4 And after they had been received unto baptism, and were wrought upon and cleansed by the power of the Holy Ghost, they were numbered among the people of the church of Christ; and their names were taken, that they might be remembered and nourished by the good word of God, to keep them in the right way, to keep them continually watchful unto prayer, relying alone upon the merits of Christ, who was the author and the finisher of their faith.

Doctrine and Covenants 20 places the same requirements on Latter-day Saints. For example, the duties of the Elders are:

41 And to confirm those who are baptized into the church, by the laying on of hands for the baptism of fire and the Holy Ghost, according to the scriptures;
42 And to teach, expound, exhort, baptize, and watch over the church;
46 The priest’s duty is to preach, teach, expound, exhort, and baptize, and administer the sacrament, ….
47 And visit the house of each member, and exhort them to pray vocally and in secret and attend to all family duties…..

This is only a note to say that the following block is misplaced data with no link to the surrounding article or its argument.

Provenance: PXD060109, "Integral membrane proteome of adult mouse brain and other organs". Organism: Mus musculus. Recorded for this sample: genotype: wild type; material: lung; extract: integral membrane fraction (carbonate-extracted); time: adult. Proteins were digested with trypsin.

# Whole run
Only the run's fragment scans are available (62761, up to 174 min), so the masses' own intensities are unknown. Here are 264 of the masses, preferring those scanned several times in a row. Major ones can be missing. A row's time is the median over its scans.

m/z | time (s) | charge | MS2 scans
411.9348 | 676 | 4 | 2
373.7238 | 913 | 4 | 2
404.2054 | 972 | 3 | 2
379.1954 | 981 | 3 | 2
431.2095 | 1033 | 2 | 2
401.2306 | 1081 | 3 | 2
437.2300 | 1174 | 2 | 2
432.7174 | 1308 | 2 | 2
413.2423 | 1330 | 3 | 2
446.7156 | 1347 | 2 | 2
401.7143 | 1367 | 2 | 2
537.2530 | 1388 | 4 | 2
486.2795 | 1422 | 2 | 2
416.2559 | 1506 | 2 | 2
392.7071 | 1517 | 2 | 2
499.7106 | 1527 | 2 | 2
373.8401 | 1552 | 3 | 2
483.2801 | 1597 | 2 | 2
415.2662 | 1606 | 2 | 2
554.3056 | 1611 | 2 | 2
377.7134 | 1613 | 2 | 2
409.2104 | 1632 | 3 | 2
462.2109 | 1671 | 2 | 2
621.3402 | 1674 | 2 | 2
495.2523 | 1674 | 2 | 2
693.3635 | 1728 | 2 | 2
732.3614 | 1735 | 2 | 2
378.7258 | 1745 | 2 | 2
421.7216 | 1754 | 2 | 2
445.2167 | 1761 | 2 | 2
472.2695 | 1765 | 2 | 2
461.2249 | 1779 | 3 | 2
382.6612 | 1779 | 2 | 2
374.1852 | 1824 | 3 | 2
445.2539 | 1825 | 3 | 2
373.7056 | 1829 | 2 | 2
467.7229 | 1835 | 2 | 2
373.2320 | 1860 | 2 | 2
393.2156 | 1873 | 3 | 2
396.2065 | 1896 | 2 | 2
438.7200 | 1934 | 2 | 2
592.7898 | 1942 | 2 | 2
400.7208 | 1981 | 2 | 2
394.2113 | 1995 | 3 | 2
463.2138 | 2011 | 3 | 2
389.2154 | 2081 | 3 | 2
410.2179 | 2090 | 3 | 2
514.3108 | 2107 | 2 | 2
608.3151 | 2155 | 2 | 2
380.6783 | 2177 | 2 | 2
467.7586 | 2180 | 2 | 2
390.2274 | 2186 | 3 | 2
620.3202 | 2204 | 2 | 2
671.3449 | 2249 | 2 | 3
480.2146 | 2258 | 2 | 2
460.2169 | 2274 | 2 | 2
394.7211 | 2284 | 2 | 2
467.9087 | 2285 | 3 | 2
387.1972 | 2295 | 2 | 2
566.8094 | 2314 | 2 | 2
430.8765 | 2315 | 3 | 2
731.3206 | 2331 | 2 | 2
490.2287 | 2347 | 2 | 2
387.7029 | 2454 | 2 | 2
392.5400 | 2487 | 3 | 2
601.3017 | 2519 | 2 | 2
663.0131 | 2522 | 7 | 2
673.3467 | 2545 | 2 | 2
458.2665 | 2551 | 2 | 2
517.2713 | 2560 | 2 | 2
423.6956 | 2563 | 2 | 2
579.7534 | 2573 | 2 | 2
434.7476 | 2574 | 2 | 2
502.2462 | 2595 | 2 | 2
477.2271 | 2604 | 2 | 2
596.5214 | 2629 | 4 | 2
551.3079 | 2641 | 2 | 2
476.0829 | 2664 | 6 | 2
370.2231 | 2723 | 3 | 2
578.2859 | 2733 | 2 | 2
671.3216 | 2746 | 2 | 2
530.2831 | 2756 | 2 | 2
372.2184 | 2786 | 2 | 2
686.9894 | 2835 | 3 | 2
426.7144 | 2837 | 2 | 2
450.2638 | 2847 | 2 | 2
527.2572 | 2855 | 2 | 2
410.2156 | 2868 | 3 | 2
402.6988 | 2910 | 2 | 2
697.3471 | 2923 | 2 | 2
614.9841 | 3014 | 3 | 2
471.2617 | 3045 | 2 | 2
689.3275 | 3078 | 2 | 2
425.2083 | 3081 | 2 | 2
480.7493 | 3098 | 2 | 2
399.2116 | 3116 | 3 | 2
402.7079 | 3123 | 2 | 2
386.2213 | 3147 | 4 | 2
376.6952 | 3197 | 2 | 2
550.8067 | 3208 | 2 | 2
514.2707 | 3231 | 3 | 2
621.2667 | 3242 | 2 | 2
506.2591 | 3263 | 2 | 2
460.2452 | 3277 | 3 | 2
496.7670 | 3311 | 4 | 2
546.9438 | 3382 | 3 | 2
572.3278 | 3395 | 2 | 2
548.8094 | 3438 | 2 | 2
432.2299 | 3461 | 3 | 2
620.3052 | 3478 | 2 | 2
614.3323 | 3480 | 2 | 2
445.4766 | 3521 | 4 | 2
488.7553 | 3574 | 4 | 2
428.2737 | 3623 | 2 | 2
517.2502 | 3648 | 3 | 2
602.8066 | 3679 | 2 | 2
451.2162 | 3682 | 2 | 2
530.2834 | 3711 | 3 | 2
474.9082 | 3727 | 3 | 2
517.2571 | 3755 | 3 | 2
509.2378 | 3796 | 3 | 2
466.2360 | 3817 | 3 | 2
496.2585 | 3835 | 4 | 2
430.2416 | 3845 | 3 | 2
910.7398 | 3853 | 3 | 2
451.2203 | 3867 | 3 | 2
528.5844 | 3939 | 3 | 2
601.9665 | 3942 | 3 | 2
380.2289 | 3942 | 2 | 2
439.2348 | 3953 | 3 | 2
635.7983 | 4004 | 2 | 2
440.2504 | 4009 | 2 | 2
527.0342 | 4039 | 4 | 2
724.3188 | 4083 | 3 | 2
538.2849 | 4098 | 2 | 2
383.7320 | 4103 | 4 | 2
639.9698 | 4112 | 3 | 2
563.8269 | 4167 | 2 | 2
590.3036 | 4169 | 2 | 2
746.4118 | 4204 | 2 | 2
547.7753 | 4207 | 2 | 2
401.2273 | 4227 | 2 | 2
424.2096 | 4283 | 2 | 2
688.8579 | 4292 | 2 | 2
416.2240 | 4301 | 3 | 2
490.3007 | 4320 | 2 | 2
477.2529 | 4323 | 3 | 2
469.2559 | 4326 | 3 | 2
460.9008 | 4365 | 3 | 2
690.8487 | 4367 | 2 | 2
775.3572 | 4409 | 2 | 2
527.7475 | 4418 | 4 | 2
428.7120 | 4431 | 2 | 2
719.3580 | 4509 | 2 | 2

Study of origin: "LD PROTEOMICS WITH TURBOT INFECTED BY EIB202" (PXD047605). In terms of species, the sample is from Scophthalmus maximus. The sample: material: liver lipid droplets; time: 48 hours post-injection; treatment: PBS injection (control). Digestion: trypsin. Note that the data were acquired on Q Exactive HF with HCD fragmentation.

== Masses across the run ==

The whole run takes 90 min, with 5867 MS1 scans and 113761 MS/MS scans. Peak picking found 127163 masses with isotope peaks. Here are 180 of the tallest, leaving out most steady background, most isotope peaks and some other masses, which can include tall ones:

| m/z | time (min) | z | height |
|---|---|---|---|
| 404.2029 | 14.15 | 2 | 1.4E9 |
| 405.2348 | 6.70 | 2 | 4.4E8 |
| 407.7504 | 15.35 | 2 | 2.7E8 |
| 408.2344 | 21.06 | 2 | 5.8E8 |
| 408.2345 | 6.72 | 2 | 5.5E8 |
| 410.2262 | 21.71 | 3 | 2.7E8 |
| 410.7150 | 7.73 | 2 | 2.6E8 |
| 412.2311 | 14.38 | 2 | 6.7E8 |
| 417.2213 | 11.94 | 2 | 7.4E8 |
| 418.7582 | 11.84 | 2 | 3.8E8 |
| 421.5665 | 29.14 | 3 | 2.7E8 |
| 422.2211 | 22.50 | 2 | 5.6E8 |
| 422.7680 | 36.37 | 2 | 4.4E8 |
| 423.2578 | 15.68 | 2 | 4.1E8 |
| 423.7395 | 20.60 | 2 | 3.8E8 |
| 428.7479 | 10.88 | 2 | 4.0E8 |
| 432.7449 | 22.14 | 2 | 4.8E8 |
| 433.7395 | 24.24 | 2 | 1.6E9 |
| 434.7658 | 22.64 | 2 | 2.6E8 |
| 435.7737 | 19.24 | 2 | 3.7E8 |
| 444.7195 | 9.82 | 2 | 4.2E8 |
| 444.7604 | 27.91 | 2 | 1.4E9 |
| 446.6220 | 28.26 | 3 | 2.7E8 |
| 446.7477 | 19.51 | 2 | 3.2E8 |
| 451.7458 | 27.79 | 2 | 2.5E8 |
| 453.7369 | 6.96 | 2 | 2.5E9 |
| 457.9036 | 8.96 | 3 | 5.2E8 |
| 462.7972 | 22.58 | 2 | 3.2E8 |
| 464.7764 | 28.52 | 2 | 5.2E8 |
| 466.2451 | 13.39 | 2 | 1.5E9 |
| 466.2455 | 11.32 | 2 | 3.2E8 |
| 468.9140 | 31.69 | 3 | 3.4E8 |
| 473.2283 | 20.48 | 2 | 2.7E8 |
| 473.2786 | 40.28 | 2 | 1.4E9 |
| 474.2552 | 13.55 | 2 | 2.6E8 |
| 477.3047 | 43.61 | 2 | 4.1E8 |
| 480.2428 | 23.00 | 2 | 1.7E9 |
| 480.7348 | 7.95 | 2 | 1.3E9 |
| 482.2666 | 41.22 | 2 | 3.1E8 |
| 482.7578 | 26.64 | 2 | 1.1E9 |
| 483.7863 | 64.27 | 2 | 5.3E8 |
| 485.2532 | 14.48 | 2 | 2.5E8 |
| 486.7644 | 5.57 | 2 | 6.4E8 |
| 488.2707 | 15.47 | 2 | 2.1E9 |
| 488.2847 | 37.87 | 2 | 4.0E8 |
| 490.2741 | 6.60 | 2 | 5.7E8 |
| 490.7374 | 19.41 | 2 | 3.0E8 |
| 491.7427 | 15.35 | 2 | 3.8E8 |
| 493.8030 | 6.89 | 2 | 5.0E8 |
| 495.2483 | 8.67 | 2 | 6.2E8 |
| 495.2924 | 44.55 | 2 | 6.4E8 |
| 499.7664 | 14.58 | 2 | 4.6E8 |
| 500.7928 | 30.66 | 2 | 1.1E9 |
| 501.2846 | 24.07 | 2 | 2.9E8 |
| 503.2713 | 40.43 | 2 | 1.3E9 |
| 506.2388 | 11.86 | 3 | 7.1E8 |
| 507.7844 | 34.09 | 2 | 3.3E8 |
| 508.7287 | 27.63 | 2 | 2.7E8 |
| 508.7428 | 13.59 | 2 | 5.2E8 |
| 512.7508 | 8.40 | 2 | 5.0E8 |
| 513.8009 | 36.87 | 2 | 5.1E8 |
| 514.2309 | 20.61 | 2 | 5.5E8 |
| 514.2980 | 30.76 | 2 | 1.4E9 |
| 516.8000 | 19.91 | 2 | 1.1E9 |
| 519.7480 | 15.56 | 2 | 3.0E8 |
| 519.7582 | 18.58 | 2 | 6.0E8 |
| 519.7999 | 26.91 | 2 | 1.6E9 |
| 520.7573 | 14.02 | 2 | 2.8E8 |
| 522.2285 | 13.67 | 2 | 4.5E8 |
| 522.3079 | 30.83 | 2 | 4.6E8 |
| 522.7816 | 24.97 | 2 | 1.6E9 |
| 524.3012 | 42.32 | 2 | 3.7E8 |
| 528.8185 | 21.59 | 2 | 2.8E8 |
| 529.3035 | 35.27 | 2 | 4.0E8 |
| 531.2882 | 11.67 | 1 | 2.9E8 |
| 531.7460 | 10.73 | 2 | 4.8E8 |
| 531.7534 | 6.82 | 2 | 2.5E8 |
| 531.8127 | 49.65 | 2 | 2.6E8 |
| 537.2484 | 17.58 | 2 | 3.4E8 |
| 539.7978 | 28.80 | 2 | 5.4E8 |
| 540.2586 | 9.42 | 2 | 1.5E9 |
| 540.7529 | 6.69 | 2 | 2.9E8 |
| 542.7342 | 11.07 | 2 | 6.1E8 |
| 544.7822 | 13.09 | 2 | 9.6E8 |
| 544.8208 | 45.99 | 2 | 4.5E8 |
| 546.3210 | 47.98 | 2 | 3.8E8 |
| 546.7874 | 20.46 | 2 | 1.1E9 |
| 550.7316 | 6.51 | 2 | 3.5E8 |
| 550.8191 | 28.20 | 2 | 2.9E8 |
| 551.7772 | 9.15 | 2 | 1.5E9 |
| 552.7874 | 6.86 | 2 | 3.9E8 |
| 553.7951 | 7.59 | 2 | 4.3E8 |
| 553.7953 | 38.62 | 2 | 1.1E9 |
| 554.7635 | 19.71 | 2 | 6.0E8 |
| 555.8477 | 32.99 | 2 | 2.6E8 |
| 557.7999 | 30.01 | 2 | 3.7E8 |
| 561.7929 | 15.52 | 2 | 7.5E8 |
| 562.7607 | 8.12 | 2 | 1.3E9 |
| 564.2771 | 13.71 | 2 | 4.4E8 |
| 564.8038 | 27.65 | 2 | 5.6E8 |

51 And visit the house of each member, exhorting them to pray vocally and in secret and attend to all family duties. ….
53 The teacher’s duty is to watch over the church always, and be with and strengthen them;
54 And see that there is no iniquity in the church, neither hardness with each other, neither lying, backbiting, nor evil speaking;
55 And see that the church meet together often, and also see that all the members do their duty (D&C 20:41-55).

Their meetings were also similar to our own. Verse 5 could easily be a description of our own fast and testimony meetings:

5 And the church did meet together oft, to fast and to pray, and to speak one with another concerning the welfare of their souls.

They, like us, met often to partake of the sacrament:

6 And they did meet together oft to partake of bread and wine, in remembrance of the Lord Jesus.

For them, as for us, membership in the church was a privilege, not a right. The privilege was earned by obedience to the laws, covenants, and commandments of the gospel. Persons who were not willing to keep the commandments were excommunicated, but, just as in the present church, if they repented they were welcomed back into full fellowship.